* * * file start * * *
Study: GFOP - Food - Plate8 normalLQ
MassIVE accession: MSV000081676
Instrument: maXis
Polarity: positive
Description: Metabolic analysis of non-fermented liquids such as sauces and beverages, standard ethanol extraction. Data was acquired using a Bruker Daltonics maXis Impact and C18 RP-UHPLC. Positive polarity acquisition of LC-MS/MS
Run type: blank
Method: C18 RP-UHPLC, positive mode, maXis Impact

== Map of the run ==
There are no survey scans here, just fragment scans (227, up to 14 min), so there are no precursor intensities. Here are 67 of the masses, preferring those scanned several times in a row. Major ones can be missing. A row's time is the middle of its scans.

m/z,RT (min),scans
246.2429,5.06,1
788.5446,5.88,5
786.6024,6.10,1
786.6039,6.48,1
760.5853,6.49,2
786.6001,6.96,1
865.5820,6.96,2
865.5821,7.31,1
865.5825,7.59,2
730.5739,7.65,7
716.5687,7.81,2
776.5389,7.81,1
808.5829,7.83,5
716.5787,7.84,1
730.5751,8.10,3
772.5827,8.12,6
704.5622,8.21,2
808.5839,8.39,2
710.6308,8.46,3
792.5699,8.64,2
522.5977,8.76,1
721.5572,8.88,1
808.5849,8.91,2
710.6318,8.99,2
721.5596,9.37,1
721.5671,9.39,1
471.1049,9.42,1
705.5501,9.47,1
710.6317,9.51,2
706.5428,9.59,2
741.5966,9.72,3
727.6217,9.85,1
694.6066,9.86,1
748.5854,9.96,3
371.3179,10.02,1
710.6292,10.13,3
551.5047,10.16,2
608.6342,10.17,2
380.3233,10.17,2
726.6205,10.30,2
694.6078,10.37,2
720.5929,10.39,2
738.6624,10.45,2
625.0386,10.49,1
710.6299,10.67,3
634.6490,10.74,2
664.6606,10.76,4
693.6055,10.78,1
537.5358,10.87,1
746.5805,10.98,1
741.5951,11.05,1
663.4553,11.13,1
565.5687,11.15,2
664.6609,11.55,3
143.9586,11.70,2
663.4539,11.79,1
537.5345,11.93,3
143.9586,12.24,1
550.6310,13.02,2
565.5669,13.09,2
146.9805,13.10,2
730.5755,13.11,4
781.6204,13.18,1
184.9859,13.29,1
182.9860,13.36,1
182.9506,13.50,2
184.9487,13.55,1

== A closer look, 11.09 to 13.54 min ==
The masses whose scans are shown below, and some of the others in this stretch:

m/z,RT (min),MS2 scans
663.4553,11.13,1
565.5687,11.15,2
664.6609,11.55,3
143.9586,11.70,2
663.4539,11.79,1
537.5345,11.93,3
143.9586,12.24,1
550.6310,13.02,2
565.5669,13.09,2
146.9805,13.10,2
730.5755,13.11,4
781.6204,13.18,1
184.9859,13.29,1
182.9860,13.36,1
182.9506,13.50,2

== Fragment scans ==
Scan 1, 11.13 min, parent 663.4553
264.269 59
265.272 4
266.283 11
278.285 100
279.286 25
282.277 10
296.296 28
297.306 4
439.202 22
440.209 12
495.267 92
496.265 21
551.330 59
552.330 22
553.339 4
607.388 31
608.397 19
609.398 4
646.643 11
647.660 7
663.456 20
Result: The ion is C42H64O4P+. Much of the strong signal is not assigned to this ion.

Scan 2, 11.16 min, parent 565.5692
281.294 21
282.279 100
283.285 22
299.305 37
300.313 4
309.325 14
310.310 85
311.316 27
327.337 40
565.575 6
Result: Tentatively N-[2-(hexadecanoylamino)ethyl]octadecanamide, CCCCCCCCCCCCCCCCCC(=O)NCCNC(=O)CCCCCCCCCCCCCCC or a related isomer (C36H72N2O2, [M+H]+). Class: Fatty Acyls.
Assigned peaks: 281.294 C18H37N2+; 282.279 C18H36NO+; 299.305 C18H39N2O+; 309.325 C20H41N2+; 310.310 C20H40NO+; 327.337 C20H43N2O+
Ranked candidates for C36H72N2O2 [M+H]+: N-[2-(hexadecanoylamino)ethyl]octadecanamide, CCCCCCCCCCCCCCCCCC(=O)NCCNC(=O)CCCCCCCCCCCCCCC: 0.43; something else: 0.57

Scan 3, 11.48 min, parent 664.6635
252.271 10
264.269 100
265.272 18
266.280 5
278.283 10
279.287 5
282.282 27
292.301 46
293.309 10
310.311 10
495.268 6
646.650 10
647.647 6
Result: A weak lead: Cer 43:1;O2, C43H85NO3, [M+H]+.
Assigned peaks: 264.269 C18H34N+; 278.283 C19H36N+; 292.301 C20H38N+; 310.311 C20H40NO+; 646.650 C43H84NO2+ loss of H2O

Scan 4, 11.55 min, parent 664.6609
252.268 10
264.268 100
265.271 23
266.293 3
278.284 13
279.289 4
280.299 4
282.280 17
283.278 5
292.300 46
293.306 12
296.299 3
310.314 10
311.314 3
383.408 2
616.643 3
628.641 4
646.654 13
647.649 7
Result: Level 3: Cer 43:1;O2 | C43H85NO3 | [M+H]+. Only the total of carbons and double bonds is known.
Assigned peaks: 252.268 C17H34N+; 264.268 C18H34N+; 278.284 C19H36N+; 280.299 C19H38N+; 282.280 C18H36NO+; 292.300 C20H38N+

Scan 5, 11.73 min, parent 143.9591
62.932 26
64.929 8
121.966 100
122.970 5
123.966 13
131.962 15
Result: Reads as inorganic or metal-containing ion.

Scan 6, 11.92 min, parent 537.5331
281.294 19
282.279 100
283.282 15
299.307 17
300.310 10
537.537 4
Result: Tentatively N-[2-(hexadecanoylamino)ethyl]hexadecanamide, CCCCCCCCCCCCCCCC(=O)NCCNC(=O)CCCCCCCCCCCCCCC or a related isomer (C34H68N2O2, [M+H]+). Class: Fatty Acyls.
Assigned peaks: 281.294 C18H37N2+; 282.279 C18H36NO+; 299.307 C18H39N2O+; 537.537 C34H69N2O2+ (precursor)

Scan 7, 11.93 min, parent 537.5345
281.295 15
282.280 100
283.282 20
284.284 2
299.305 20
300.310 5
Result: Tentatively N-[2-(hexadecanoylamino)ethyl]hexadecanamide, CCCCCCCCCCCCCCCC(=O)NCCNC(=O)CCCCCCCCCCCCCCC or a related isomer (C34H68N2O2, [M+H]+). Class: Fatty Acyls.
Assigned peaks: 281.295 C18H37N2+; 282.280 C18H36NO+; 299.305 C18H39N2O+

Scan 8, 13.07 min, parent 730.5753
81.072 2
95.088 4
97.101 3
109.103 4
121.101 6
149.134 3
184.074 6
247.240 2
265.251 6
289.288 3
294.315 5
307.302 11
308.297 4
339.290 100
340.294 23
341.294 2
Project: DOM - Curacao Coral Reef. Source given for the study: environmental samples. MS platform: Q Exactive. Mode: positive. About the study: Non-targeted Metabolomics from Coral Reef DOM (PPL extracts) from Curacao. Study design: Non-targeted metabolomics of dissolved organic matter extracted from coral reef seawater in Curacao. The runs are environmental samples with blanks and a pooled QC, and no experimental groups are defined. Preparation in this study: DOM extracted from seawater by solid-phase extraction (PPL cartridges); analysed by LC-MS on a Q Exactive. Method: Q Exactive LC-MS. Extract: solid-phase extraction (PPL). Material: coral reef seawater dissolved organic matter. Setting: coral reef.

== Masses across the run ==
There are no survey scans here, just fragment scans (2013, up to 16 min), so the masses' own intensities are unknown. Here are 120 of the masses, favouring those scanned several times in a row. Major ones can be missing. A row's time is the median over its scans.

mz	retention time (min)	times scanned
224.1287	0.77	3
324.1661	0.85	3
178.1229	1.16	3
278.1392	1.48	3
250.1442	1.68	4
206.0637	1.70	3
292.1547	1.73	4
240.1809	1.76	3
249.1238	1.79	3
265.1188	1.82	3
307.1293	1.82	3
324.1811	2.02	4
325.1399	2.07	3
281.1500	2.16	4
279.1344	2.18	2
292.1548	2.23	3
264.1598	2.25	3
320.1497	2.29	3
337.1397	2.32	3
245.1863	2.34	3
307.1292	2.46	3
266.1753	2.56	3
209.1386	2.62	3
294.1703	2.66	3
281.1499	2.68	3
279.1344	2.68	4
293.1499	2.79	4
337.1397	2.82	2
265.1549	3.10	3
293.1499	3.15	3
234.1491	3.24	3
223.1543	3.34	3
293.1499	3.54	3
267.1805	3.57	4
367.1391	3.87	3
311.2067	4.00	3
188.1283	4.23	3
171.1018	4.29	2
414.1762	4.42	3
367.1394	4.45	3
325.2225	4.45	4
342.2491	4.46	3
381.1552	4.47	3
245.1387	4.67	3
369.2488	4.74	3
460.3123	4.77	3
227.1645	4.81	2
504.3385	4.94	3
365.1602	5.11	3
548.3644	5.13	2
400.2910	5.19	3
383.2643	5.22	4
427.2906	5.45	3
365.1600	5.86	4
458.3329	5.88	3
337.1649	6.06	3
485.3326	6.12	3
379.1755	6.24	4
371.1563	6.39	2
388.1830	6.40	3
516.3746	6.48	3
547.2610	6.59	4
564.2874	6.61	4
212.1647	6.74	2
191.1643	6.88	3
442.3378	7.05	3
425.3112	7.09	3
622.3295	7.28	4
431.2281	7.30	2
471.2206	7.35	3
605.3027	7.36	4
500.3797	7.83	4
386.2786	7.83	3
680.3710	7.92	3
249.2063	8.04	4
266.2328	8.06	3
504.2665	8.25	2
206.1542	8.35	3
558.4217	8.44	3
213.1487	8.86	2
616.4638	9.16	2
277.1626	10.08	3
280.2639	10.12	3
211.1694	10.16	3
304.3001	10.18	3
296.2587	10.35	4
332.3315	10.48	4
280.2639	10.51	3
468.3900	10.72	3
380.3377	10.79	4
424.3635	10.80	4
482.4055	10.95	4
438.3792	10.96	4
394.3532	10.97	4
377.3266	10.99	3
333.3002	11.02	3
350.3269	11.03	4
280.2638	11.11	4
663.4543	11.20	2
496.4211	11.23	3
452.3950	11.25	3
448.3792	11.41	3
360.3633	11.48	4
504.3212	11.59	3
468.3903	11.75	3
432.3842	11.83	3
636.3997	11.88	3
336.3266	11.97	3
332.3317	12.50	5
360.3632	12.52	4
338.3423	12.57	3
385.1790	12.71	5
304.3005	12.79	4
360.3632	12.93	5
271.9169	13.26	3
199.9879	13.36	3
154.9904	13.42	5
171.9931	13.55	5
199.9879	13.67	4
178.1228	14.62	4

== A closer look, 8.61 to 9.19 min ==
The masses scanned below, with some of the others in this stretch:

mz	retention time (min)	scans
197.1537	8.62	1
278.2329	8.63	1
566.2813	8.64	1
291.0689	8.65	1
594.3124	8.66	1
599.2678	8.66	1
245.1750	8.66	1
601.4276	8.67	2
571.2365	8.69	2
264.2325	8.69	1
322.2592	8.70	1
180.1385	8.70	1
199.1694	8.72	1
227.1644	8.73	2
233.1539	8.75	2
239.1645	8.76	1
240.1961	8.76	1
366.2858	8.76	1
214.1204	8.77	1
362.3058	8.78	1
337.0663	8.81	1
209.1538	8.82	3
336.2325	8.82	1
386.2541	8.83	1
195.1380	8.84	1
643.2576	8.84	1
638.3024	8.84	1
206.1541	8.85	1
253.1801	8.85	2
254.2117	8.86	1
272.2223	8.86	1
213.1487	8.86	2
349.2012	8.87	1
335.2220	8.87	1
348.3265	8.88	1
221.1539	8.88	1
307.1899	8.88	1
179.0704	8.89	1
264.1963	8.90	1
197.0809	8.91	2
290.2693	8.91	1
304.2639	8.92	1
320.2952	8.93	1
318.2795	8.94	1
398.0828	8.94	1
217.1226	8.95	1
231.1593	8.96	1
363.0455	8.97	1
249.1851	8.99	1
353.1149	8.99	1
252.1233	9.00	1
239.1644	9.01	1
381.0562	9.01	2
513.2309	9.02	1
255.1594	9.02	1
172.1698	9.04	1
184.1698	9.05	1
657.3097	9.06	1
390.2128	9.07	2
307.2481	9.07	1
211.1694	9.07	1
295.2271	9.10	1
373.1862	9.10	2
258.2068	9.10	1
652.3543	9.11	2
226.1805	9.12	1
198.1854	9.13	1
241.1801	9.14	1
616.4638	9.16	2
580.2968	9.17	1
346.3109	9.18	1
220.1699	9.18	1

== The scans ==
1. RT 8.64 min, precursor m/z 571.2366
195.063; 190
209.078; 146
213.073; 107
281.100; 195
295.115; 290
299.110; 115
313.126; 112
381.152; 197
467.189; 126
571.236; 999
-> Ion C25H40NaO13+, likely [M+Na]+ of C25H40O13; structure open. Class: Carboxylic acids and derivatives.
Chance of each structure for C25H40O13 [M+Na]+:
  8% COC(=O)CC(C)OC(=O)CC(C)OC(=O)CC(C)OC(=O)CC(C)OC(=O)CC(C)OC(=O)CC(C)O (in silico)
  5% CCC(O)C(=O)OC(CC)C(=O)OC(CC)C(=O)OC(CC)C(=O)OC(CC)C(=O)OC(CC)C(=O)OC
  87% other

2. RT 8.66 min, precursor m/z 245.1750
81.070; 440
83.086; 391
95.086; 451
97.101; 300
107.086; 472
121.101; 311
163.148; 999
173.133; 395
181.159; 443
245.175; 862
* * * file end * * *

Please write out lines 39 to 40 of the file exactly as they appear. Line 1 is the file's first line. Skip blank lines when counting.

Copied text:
710.6317,9.51,2
706.5428,9.59,2